A former pastor at the troubled Tongan United Methodist Church in West Valley City, the Rev. Filimone Havili Mone, has been found guilty in a church trial of violating denominational law for failing to timely report suspected sexual abuse by a boy in the congregation.
As part of the verdict, the jury voted unanimously to terminate Mone’s United Methodist membership. He retains his ordination in the Free Wesleyan Church of Tonga, an independent Methodist denomination.
The verdict was delivered last week by a jury of 13 United Methodist clergy at the end of a two-day trial in Longmont, Colo., a church news release says. In a church trial, an individual responds to a charge or charges of having violated denominational law, as set forth in the church’s Book of Discipline, according to the release.
“I felt the case itself was clear and concise and the evidence before us was reliable and relevant,” the Rev. Ron Hodges, counsel for the United Methodist Church, said in the release.
The Rev. Keith Watson, who served as Mone’s counsel, said he was disappointed in the outcome but commended the jurors for their “careful, and probably painful, deliberations.”
Mone could not be reached for comment. Outside of church duties, he was a familiar face during the 2002 Olympics in Salt Lake City, when he served as a torchbearer.
Mone was suspended in August 2012 while officials investigated complaints against him, which were not made public at the time. The Rev. Eddie Kelemeni, a retired pastor living in Hawaii, was appointed by Bishop Elaine J.W. Stanovsky to fill in at the West Valley City church, 1553 W. Crystal Ave. (2590 South).
About six weeks after Mone’s suspension, approximately 150 members of the 600-strong congregation demonstrated in his support. Stanovsky, who is based in the Denver area, then wrote a letter to the congregation saying Mone had been removed from his position for failing to promptly report that young boys had been sexually abused by an older boy at the West Valley City church,
Stanovsky said in her letter that effective Nov. 15, 2012, she intended to close the complaints against Mone and end his appointment to the church, which is named Laumalie Ma’oni’oni.
The bishop — saying “Tongan culture has a way of bringing individuals and families together for conversation as a part of the healing process” — wrote that Mone “acted to try to heal the harm of abuse in a way that did not fulfill the expectations of The United Methodist Church and fell short of the professional standards for clergy in the United States.”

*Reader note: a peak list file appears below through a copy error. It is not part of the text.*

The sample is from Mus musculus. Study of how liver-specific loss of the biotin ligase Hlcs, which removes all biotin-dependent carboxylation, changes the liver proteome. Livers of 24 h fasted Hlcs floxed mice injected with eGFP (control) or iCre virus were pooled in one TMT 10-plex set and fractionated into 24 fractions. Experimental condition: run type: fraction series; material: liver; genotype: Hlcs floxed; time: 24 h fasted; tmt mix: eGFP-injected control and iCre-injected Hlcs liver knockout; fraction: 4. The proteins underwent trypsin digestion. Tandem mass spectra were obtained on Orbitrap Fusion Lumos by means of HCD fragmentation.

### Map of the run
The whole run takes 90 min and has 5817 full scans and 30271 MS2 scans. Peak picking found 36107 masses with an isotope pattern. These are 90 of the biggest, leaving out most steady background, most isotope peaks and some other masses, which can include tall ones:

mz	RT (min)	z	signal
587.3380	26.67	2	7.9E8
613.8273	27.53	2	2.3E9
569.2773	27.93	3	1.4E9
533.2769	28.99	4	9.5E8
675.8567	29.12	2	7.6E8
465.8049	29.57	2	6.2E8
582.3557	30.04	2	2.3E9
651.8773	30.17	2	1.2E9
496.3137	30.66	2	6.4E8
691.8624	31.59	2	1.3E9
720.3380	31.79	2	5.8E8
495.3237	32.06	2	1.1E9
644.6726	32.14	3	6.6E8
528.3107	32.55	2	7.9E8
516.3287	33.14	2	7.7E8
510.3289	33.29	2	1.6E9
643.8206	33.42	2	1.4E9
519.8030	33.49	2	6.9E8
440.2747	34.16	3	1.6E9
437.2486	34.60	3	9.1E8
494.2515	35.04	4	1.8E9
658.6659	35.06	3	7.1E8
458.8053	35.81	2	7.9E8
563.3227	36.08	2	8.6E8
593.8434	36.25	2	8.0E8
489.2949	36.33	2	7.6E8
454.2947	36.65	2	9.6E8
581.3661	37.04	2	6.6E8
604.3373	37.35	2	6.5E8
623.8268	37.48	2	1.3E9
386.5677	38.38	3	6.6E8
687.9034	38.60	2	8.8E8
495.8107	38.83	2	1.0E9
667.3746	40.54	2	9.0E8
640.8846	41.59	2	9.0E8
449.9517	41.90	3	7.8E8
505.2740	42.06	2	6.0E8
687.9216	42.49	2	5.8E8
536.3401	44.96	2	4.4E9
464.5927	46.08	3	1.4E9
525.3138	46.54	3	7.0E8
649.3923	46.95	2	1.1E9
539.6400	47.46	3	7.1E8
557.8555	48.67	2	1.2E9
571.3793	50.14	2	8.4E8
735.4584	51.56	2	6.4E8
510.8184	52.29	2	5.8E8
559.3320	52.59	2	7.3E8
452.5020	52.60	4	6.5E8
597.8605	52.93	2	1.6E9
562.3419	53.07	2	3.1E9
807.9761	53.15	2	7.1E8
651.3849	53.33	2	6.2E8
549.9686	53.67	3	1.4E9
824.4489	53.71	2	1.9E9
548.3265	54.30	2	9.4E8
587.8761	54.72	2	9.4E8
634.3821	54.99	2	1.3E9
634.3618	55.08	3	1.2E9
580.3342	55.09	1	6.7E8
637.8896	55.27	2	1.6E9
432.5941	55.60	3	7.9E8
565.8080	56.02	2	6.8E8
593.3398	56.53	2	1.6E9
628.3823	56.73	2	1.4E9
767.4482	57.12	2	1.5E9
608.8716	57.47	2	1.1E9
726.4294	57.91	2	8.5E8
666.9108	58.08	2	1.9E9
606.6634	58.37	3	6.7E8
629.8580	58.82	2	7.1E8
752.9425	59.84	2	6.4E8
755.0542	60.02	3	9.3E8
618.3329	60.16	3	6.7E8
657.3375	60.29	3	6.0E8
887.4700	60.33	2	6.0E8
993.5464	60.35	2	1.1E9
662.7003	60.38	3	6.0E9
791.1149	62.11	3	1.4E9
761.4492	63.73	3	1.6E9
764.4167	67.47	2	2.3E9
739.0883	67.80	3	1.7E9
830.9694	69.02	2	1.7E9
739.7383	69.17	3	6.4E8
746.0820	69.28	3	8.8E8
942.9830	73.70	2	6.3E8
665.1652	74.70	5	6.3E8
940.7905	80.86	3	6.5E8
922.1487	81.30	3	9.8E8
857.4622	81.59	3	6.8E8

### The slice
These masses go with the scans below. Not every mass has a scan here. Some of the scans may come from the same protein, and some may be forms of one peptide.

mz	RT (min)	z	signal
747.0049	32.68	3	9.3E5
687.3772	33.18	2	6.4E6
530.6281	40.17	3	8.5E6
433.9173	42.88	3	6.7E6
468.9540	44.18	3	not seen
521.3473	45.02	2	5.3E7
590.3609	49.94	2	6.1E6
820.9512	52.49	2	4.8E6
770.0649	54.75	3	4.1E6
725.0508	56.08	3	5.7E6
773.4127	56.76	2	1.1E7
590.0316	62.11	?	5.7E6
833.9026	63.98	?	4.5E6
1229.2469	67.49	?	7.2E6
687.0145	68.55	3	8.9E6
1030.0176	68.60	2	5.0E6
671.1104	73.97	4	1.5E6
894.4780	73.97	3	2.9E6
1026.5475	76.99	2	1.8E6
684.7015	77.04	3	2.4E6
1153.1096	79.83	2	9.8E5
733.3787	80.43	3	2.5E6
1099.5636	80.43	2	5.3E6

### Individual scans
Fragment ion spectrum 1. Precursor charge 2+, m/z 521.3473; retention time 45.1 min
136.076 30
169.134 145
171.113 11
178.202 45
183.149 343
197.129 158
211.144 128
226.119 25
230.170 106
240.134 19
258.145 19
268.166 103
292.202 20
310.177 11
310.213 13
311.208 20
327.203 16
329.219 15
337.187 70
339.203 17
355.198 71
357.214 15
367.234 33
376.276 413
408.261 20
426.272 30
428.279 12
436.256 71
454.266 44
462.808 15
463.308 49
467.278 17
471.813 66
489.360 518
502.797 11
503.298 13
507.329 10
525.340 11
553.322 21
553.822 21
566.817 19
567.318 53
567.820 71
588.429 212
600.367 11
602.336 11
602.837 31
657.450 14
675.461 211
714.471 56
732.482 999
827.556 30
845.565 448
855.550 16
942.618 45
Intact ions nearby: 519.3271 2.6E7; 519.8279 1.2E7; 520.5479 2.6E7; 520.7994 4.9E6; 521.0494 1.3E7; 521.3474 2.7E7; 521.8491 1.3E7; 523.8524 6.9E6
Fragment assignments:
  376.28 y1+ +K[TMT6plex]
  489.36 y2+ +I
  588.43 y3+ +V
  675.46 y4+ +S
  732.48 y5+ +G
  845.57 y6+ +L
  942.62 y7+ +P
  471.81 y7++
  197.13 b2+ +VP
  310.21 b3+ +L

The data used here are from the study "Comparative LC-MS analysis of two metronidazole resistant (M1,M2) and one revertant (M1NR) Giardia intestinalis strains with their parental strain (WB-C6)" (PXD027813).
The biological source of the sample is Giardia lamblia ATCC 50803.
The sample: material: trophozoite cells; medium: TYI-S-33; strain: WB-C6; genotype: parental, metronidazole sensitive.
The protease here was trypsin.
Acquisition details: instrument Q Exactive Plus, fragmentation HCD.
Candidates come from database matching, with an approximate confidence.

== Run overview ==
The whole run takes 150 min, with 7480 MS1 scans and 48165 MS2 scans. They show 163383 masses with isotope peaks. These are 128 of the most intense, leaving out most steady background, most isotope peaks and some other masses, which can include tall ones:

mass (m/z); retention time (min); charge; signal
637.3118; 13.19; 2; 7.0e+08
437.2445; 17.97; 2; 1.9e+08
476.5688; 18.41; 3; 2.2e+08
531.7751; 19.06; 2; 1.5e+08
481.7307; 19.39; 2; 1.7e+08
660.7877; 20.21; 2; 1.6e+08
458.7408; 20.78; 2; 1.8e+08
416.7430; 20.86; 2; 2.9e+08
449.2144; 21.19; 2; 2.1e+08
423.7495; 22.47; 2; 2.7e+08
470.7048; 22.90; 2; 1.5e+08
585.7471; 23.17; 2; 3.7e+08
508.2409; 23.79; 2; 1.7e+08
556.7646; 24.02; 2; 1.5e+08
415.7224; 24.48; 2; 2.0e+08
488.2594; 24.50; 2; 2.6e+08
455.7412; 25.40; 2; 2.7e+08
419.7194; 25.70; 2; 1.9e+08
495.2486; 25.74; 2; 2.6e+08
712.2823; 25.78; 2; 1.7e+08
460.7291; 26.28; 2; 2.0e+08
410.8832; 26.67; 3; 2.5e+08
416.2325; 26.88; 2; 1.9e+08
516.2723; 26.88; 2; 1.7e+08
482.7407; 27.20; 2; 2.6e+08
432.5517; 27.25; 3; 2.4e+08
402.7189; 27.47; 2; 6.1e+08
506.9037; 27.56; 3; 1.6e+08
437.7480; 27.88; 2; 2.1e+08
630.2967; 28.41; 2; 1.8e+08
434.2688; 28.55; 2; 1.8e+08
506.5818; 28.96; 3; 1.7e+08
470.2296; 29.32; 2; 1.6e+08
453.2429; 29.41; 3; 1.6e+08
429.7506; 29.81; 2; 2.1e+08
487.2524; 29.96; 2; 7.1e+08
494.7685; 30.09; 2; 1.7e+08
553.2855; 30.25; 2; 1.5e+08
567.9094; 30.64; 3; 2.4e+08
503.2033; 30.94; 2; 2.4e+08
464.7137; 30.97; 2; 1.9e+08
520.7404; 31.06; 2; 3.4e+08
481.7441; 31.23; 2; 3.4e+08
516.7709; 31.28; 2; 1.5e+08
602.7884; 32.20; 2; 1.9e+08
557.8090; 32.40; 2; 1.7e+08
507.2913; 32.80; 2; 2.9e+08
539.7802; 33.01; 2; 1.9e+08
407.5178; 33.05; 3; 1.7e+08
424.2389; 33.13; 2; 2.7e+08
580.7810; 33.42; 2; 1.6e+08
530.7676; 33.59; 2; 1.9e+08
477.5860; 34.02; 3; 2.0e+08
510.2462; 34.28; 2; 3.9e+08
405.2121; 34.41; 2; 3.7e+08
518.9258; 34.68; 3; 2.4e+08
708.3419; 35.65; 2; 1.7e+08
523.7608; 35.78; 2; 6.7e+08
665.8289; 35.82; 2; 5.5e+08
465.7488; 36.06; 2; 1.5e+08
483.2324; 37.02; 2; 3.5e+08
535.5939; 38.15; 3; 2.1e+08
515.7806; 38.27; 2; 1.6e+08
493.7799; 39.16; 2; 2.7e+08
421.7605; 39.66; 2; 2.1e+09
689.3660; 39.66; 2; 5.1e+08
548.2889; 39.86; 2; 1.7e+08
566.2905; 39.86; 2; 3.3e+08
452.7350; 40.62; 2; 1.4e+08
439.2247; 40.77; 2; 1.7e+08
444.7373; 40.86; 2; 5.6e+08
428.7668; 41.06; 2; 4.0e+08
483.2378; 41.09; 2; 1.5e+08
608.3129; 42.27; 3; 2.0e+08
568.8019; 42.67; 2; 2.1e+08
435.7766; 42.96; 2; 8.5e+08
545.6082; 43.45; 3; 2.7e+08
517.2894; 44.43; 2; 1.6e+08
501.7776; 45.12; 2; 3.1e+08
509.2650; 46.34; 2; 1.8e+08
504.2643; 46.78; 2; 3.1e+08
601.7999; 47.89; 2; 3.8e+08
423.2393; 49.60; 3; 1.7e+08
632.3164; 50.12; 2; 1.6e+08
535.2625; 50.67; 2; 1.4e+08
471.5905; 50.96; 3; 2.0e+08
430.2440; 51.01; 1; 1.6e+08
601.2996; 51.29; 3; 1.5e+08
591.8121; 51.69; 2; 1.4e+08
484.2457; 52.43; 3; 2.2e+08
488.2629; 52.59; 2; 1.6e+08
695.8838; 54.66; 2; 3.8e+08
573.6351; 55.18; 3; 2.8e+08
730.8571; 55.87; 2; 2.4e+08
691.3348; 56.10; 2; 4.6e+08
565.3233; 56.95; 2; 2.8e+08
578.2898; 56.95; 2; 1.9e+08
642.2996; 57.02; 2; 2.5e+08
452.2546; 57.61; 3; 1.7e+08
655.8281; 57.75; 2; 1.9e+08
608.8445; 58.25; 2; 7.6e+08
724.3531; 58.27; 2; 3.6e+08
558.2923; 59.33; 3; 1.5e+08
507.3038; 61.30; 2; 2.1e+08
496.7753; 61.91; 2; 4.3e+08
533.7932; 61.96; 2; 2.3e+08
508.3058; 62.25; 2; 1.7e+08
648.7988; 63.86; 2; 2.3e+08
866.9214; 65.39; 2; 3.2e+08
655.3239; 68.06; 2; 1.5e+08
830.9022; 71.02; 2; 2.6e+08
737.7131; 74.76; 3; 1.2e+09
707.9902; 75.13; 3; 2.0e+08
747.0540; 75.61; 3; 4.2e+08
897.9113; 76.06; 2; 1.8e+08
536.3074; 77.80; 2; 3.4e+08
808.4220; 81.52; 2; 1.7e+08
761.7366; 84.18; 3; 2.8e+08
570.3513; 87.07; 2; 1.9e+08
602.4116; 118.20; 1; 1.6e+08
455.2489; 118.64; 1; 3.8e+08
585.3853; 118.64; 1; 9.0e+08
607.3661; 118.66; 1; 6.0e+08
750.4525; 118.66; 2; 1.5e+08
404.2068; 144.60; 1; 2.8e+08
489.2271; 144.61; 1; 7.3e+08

She said the complaints against Mone focused on shortcomings of his pastoral leadership after learning of the abuse allegation and his refusal to respect the authority of her office.
After the church trial, Stanvosky said in the news release that the jury’s decision recognizes that Mone’s actions conflict with the values and practices of The United Methodist Church.
“We are sorry to lose this friend and colleague, who has served among us for many years,” Stanvosky said, “but know that God continues to work in this life.”
Mone was charged in December 2012 with one class B misdemeanor count of failure to report child abuse. A West Valley City Justice Court judge later approved a diversion agreement that required Mone to complete 50 hours of community service. A 14-year-old boy was found guilty of sexual abusing a child in the congregation and sent to a juvenile detention facility, where he could remain until he is 21.
The situation created tension in the congregation, which erupted when members gathered at the church for the first time since learning why Mone had been suspended. Someone pulled the fire alarm during the Nov. 18, 2012, service and the members filed out to the parking lot. Words were exchanged, a drink and flip-flops were thrown and some church members engaged in pushing and shoving.
West Valley City police quickly restored order. Observers of the melee said the opposing sides were relatives of an alleged victim and the family of the boy accused of the crime.
Mone’s suspension also led to the congregation breaking into two factions. A majority of members voted to change the name of the church to The Salt Lake City Laumalie Ma’oni’oni Free Wesleyan Church of Tonga, elect a new board and amend its articles of incorporation.
Other members, who opposed the changes, elected Elimani Ma’Afu as the president of what they continue to call the Tongan United Methodist Church.